Chegg – a publicly-traded provider of digital textbooks, tutoring and study guides – notified the SEC yesterday that they learned a week ago about a security breach dating back to April 2018. In their 8-K filing:
On September 19, 2018, Chegg learned that on or around April 29, 2018, an unauthorized party gained access to a Company database that hosts user data for chegg.com and certain of the Company’s family of brands such as EasyBib. The Company understands that the information that may have been obtained could include a Chegg user’s name, email address, shipping address, Chegg username, and hashed Chegg password. The investigation into the incident, which is supported by third-party forensics, is ongoing. To date, the Company understands that no social security numbers or financial information such as users’ credit card numbers or bank account information were obtained. The Company expects to start notifying approximately 40 million active and inactive registered users and certain regulatory authorities on September 26, 2018.
Chegg takes the security of its users’ information seriously and will be initiating a password reset process for all user accounts.
Note that the company learned of the data breach a week ago, and the notifications appear to be centered on calming investors (their stock price dropped 12% based on the news). The only way that I discovered this news was through financial market notifications and their 8-K filing:
In connection with the disclosure of the security incident discussed in Item 8.01 below, on September 25, 2018, Chegg, Inc. (the “Company” or “Chegg”) reaffirmed its previous guidance for the third quarter of 2018 as most recently stated in the press release issued on July 30, 2018 and furnished as an exhibit to a Current Report on Form 8-K filed that day with the Securities and Exchange Commission (the “SEC”) (the “July Guidance”). Chegg also announced that it currently believes that the security incident discussed in Item 8.01 below will not have a material impact on its financial results for the full year ending December 31, 2018.
According to their filing, Chegg is notifying current and former users starting today, but as yet there has been no public notification. I do not know why it took the company a full week for notifications to begin, but I suspect it is due to internal investigations to fully understand the nature of the breach – what was compromised and what was not.
For reference, California privacy laws do not stipulate exactly how quickly companies must notify users of a data breach. The law stipulates:
The disclosure shall be made in the most expedient time possible and without unreasonable delay, consistent with the legitimate needs of law enforcement, as provided in subdivision (c) [ed. section on cooperation with law enforcement], or any measures necessary to determine the scope of the breach and restore the reasonable integrity of the data system.>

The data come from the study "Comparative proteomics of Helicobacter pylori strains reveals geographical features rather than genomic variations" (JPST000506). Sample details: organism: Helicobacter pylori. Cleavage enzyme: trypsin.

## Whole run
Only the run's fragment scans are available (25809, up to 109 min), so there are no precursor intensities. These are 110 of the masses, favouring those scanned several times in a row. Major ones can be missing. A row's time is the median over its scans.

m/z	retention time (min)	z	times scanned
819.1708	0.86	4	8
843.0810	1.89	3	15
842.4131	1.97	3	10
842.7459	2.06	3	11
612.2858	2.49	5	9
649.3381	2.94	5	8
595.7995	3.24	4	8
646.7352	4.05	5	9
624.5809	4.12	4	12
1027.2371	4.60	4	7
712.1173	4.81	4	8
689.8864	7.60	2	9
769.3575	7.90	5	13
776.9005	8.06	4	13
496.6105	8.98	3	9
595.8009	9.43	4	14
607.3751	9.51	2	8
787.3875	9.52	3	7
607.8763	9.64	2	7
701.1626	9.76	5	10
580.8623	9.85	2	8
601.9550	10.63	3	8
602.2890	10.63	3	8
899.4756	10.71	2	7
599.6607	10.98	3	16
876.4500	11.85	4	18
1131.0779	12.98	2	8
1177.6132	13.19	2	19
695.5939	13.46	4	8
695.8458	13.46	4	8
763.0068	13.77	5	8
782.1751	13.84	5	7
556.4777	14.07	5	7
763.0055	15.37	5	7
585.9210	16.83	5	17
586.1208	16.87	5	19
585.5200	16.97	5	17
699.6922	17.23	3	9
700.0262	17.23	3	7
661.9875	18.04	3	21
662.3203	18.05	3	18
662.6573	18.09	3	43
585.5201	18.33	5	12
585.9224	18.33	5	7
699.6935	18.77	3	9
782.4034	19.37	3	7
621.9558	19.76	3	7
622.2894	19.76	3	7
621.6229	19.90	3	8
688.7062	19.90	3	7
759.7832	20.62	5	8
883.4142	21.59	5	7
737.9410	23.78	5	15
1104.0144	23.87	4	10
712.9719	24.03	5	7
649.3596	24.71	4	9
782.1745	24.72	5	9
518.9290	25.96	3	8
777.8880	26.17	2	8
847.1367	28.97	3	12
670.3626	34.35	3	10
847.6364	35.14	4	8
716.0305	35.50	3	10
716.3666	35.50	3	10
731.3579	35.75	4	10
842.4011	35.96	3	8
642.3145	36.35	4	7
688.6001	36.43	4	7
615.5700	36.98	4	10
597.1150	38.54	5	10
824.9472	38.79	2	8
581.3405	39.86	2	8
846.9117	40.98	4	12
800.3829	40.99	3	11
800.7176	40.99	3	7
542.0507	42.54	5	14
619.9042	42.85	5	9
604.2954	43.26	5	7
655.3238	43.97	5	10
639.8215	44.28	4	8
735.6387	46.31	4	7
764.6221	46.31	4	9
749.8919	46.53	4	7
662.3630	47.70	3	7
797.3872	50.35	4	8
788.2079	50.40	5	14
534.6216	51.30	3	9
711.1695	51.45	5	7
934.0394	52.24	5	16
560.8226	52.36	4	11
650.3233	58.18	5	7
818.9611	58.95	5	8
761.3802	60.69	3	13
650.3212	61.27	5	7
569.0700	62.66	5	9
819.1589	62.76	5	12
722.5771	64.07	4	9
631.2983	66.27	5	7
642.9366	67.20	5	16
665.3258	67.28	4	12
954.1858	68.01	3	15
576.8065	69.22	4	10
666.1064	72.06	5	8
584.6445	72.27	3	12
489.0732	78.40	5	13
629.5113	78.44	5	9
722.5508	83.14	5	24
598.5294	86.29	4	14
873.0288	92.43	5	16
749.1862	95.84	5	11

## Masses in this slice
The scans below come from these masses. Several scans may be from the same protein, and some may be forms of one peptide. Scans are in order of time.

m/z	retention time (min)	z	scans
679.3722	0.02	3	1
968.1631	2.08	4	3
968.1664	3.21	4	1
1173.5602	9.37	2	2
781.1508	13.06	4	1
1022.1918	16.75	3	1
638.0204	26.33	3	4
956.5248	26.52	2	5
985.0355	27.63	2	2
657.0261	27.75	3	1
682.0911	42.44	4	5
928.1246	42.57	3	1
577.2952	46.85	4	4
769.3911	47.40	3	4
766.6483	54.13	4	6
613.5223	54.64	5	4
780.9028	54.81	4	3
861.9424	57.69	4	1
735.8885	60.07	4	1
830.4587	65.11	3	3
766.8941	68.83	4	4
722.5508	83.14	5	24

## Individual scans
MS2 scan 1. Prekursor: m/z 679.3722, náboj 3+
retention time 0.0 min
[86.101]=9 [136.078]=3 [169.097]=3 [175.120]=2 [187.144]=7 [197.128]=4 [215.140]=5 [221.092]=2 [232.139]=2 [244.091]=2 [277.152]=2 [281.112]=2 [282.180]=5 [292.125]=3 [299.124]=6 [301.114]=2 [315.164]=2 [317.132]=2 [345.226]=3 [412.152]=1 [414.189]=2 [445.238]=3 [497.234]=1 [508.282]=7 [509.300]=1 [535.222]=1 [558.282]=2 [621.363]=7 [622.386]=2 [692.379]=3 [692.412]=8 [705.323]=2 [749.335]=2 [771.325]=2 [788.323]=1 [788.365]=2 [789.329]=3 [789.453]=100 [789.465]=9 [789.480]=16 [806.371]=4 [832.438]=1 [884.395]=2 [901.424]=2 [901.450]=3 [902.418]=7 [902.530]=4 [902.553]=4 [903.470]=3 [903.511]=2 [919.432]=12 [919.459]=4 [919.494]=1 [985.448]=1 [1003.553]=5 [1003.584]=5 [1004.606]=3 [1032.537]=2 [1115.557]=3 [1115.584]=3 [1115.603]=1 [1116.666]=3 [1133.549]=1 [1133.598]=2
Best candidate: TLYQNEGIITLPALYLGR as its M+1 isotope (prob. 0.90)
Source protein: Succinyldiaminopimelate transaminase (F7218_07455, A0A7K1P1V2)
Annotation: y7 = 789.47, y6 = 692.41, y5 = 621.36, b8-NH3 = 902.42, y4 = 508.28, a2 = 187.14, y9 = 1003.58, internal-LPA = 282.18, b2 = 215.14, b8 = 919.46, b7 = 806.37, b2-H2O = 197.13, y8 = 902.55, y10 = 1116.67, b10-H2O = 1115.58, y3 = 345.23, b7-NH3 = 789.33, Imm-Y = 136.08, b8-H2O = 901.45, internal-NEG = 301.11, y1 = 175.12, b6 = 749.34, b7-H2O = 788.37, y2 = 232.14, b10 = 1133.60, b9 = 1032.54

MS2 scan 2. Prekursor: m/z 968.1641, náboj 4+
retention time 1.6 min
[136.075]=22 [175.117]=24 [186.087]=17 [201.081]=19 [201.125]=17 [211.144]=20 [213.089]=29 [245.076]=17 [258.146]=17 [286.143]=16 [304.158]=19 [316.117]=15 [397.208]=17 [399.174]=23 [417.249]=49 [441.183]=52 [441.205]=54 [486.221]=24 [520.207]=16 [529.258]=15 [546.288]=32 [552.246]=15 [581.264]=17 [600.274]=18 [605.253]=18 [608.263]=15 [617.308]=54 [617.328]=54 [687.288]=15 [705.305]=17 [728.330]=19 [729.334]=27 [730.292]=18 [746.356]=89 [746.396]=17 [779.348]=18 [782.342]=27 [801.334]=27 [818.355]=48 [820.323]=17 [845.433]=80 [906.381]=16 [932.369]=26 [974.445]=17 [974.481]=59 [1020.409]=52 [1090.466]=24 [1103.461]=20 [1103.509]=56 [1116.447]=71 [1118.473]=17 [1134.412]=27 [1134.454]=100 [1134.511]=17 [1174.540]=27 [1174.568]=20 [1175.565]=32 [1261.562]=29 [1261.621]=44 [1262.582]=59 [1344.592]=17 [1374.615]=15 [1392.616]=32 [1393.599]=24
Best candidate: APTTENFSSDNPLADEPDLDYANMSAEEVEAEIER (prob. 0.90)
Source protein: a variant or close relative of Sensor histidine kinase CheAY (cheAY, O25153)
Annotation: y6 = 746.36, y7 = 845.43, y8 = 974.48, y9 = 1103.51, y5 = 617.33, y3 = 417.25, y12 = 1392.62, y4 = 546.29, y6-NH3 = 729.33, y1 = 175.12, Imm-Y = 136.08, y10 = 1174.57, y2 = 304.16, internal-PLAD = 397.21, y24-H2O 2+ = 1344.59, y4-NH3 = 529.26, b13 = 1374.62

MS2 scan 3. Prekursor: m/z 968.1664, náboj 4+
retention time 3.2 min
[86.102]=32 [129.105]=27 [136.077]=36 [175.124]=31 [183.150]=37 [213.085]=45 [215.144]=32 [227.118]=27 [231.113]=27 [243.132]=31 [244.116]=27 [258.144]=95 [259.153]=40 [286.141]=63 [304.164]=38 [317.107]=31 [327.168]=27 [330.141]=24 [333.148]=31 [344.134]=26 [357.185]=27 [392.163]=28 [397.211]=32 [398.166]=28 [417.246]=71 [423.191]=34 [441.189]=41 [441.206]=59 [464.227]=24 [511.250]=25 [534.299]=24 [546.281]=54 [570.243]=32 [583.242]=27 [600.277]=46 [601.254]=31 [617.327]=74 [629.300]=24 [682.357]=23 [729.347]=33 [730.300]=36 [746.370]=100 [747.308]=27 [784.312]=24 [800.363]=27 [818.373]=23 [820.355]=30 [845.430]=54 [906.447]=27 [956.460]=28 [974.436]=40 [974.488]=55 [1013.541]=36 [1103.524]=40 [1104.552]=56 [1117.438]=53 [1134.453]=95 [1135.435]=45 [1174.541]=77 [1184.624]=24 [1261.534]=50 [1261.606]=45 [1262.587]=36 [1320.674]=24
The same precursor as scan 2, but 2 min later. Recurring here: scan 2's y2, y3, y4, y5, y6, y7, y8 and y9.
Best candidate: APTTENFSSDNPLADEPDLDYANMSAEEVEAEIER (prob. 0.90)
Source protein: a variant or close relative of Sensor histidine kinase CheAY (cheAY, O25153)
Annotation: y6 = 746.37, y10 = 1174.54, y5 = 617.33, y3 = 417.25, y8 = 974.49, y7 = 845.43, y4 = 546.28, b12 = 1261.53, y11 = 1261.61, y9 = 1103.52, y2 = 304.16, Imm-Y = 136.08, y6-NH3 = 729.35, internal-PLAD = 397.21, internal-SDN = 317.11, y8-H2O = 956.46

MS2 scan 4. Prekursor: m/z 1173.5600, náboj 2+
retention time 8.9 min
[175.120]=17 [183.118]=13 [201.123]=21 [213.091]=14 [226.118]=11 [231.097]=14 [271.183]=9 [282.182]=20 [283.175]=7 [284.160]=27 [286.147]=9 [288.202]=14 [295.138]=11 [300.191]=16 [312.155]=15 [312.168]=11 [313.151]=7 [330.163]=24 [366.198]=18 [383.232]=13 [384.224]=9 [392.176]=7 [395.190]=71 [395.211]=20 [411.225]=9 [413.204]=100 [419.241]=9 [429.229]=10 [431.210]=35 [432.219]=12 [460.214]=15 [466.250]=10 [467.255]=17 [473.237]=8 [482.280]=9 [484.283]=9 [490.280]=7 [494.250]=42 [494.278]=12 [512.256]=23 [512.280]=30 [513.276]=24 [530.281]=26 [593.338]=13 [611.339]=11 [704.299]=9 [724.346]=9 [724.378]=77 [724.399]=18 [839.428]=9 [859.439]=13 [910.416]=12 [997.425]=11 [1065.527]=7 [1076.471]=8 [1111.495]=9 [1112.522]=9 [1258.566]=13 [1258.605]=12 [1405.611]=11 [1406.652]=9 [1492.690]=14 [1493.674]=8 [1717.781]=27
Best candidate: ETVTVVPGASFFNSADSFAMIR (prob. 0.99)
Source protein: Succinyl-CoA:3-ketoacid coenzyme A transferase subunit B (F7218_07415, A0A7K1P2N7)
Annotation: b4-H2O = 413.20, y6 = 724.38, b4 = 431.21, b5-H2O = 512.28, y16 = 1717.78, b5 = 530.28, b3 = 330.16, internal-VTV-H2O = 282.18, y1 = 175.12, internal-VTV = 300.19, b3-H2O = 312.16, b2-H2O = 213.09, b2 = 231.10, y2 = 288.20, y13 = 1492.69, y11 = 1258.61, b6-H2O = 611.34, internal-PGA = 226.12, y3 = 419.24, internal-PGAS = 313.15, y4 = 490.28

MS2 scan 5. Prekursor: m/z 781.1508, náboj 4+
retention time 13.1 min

What is missing thus far is useful information for the public. What happened, how did this happen, what steps Chegg has taken to mitigate the risk, whether there remains a security vulnerability. I suspect it was wise to only disclose this breach to public equity markets based on guidance for financial losses, and not to the general public.
Chegg needs to more fully disclose the details of the incident to the general public, and do this very soon.
Update 1: I have modified post title to more accurately reflect that it is unknown how many user accounts were accessed. Here is a ZDNet article with additional descriptions.
Update 2: I contacted Chegg for additional information. Their spokesperson said the company “a lot of obligations of how and when disclosures of non-public information can be made”, and that a public post is now available with further descriptions.
We recently discovered that some user account data from Chegg.com, or of one of its family of student services, may have been acquired by an unauthorized party. Our understanding is that the data that may have been obtained could include names, email addresses, shipping addresses, Chegg usernames, and hashed Chegg passwords. Our current understanding is that no financial information such as credit card numbers, bank account information, or social security numbers was obtained. As a result, we are prompting users to change their Chegg.com or Chegg affiliate passwords upon login.
For more information, please review the FAQs below.
- What happened?
- We recently discovered that some user account data from Chegg.com, or of one of its family of student services, may have been acquired by an unauthorized party.
- While our investigation into this matter continues, we are letting users know what we know now because we value our relationship with them.
- An investigation, supported by a third-party forensics firm, was commenced.
- What information was affected?
- Our understanding is that the names, email addresses, shipping addresses, Chegg usernames, and hashed Chegg passwords of some of our users may have been obtained as a result of this incident.
- Our current understanding also is that no financial information such as credit card numbers, bank account information, or social security numbers was obtained.
There are six additional questions addressed in the FAQ section. This post is a good step forward in transparency, although I believe it was a mistake not to have this available at the same time as notifications to the SEC and financial markets. We will update as we get new information.